“Really, we’re focusing on instruction,” Angelo said. “We’re not focusing on content-specific learning.”
Angelo added that he didn’t think the testing results were entirely indicative of the schools’ performance. In particular, he noted that the schools that failed to meet accreditation were close to meeting standards for full accreditation.
“We had schools that didn’t meet the accreditation benchmark that were three or four kids short of accreditation,” Angelo said.
In Warren County, English scores also proved to be the most difficult for the district. Ressie Jeffries Elementary School, Skyline High School and E. Wilson Morrison Elementary School all failed to meet the English standards.
The only Warren County School that failed to meet the state standards in a subject other than English was Ressie Jeffries, which received a 61 in science.
Ressie Jeffries and Skyline High School both neared the state’s benchmark standards in English, receiving scores of 72 and 73, respectively. E. Wilson Morrison Elementary School received a score of 66.
E. Wilson Morrison will maintain its full accreditation status because of scores from previous years.
In an email, Warren County Schools superintendent Greg Drescher stated that the district is “revamping” its Literacy Plan in an effort to make district-wide improvements to English scores.
In addition, the email stated, “We are revamping our Literacy Plan which addresses how reading and English is taught division wide.”
Shenandoah County public schools had two of its nine schools denied accreditation for the 2017-2018 school year.
North Fork Middle School and W.W. Robinson Elementary School both were denied accreditation, according to a release Wednesday from the Virginia Department of Education. This was the fourth year both schools did not meet all benchmarks. Peter Muhlenberg Middle school received partial accreditation. A bright spot for the district was that Signal Knob Middle school received full accreditation after being declared partially accredited last year.
“It is my personal goal to achieve accreditation within a year,” said Superintendent Mark Johnston.
That is the goal but he realizes it could take a couple years for students to catch up to where their education levels need to be.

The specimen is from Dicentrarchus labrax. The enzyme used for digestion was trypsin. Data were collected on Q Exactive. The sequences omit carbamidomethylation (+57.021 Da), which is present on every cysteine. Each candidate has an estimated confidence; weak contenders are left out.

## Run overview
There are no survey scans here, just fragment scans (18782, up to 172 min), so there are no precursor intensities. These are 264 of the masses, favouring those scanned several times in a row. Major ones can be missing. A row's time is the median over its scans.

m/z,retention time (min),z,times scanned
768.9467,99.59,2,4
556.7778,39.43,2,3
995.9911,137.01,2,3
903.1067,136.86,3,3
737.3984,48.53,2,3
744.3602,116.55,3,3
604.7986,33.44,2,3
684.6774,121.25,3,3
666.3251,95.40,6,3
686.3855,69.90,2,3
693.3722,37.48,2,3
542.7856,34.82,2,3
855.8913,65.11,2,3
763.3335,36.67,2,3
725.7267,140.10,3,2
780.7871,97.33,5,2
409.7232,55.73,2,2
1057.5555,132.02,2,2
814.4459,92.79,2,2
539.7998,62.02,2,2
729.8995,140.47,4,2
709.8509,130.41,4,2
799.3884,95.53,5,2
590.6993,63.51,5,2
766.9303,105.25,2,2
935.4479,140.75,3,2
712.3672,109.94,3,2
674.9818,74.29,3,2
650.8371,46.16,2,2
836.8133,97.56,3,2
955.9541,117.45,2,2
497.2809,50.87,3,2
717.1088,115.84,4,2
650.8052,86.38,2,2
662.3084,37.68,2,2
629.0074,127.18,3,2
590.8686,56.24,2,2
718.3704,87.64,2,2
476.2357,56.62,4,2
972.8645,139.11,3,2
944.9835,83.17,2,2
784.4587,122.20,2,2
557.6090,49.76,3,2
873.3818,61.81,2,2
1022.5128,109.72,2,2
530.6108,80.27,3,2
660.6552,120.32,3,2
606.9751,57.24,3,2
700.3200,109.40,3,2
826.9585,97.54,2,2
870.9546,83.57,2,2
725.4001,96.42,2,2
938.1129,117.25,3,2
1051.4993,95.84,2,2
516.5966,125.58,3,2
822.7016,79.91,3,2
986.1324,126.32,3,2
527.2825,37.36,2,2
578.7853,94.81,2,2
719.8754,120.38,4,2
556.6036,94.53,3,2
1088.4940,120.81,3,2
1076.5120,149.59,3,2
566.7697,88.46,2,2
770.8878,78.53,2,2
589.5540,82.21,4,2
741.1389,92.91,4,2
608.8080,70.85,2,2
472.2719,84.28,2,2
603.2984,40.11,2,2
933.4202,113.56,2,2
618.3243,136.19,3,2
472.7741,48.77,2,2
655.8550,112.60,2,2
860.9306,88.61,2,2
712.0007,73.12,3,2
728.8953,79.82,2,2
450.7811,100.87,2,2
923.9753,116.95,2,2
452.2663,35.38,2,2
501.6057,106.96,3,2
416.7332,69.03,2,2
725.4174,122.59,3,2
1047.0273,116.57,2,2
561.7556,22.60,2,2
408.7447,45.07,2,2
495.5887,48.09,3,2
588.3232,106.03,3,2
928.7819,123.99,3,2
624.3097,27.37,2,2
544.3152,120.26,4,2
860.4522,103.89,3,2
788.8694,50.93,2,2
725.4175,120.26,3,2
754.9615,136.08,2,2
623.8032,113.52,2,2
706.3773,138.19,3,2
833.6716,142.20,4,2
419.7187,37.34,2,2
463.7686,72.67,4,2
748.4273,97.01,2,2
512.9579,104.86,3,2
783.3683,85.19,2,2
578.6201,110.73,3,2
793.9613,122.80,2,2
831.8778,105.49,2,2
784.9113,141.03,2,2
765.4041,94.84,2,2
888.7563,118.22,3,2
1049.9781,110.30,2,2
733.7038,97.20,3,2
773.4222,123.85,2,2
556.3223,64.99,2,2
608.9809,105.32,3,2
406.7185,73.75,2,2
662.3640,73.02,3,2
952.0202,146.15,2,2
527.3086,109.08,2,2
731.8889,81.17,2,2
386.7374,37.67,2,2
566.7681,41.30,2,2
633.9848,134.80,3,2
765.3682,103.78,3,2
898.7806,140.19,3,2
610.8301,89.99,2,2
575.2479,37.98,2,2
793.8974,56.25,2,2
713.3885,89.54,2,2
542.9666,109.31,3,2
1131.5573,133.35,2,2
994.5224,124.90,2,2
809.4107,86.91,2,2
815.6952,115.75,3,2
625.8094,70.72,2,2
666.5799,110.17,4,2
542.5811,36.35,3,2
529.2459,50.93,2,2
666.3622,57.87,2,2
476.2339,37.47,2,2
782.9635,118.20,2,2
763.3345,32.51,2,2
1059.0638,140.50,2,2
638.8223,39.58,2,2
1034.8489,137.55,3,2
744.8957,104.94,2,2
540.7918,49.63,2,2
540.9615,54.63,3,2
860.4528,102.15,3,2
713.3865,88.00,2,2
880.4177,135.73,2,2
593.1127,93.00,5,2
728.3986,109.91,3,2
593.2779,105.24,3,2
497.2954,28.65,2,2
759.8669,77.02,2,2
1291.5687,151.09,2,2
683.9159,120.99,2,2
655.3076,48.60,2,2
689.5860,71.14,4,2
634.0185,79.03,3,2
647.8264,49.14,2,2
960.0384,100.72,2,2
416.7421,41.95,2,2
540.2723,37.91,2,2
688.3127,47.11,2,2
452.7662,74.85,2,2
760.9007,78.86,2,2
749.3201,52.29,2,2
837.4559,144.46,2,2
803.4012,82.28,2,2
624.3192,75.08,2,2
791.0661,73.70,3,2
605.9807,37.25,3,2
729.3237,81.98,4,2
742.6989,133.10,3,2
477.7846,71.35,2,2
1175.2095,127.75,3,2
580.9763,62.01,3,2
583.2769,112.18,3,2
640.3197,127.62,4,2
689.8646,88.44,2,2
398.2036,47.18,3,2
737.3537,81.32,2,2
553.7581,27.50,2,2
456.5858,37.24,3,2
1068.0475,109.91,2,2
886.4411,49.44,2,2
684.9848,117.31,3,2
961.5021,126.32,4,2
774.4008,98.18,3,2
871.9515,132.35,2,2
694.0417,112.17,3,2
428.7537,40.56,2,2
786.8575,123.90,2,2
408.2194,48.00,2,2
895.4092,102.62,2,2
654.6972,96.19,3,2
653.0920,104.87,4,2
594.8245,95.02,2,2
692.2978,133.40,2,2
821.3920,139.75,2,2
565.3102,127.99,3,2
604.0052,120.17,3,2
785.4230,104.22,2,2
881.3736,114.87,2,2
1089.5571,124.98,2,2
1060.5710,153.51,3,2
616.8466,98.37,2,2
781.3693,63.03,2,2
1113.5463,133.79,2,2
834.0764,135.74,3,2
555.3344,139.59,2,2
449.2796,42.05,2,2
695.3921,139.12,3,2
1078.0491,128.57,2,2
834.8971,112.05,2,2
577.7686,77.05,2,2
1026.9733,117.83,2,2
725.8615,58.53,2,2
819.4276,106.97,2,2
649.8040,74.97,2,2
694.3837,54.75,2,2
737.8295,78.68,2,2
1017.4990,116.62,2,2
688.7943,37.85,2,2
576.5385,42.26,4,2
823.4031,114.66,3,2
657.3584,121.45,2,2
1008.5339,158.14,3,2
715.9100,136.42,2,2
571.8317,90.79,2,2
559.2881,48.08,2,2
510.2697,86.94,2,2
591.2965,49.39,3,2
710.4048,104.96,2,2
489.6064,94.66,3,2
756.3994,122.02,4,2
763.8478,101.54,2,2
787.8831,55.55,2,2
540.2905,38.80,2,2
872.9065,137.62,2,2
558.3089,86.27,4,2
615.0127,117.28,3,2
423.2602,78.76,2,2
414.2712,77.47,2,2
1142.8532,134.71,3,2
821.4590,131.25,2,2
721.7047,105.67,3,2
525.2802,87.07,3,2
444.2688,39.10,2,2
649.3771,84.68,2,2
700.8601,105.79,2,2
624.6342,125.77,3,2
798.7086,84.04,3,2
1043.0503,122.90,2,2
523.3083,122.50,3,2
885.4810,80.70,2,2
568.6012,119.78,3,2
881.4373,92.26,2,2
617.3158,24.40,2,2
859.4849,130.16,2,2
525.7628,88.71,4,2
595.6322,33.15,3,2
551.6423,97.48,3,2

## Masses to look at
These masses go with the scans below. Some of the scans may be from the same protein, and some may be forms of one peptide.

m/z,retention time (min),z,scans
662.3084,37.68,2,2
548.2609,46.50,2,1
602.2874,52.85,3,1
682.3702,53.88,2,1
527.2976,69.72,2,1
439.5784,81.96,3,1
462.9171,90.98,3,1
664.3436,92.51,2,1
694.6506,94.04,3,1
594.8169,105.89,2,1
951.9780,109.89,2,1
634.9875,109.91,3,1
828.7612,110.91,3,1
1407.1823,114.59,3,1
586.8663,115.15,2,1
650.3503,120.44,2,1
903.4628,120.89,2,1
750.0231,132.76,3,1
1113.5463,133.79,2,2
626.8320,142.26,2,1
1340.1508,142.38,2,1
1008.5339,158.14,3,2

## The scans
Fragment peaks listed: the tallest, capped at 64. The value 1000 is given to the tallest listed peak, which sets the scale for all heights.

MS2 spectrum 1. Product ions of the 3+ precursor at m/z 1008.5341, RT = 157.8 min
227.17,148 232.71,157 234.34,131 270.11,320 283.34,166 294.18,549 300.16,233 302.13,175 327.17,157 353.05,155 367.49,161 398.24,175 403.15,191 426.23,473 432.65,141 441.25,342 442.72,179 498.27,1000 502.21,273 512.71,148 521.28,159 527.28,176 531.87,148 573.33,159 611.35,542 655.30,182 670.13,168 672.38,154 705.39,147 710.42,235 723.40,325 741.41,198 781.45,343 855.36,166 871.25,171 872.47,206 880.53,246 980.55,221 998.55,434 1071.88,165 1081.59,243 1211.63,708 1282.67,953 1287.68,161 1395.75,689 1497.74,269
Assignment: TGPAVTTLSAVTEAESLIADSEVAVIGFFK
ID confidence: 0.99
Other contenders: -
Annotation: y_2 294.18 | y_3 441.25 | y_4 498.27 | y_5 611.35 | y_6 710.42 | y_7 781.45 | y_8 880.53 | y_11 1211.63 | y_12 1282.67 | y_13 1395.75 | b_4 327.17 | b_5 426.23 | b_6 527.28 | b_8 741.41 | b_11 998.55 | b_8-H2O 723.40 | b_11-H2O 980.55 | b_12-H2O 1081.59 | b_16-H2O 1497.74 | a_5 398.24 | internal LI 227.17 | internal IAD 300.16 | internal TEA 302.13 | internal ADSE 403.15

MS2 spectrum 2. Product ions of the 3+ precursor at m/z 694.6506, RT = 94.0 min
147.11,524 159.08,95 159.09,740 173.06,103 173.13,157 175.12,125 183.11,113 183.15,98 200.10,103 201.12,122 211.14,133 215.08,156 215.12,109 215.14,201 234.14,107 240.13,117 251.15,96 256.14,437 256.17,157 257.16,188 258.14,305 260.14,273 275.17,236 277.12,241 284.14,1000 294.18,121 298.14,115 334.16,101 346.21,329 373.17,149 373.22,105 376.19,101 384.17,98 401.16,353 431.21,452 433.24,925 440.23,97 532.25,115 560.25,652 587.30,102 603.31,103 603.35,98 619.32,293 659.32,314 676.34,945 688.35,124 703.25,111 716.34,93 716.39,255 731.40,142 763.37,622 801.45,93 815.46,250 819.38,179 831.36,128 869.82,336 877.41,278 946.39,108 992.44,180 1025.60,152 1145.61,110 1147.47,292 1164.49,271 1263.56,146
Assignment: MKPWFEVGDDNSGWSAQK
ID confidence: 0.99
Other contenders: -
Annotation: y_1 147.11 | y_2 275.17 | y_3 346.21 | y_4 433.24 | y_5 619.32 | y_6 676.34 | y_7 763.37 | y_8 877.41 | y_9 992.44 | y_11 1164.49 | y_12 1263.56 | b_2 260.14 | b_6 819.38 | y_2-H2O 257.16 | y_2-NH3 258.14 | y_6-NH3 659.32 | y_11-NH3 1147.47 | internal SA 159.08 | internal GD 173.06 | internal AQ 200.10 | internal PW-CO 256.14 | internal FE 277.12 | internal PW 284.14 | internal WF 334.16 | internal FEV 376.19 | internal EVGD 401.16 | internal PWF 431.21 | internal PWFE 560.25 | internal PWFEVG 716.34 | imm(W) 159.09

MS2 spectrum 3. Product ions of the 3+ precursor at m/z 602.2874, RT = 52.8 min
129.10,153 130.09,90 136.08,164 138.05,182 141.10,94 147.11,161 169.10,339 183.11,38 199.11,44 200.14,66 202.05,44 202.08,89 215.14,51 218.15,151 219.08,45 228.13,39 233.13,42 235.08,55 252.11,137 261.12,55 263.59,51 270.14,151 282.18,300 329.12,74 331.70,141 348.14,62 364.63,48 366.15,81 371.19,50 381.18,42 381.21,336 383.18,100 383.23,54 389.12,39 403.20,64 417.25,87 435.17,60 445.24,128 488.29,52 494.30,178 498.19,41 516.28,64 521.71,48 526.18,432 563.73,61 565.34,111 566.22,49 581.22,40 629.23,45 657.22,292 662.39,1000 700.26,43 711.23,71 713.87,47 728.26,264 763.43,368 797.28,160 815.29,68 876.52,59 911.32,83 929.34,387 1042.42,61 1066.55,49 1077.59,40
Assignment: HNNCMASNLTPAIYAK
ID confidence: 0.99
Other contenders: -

The announcement by the state was no surprise to the district, which in July gave early indications showing they would not meet all the benchmarks in all the schools.
Accreditation ratings are based on whether a school had enough students pass Standards of Learning tests in the areas of math, reading, science and history.
The district soon began working on plans to improve student performance. Teachers and administrators are committed to even more expansive efforts, Johnston said.
The district, as part of its improvement plan, has added personnel and made changes to the curriculum. Changes in classroom assessments now give administrators and teachers more timely progress reports on student performance. Johnston also has been identifying gaps in classroom resources and materials.
A 75 percent in reading and a 70 percent in math, social studies and science are needed to achieve full accreditation.
North Fork failed to achieve a passing score in reading.
North Fork scores were as follows:
Reading: 69 percent
Math: 79 percent
Social Studies: 78 percent
Science: 77 percent
W.W. Robinson did not meet reading, math and science benchmarks.
W.W. Robinson scores were as follows:
Reading: 67 percent
Math: 66 percent
Social Studies: 77 percent
Science: 57 percent, down from last year’s score of 70 percent
“That is a big drop,” Johnston said.
“I attribute the science score to an increased focus on math and reading.”
Eighty-eight schools in 27 divisions statewide were denied state accreditation for 2017-2018 because of persistently low student achievement.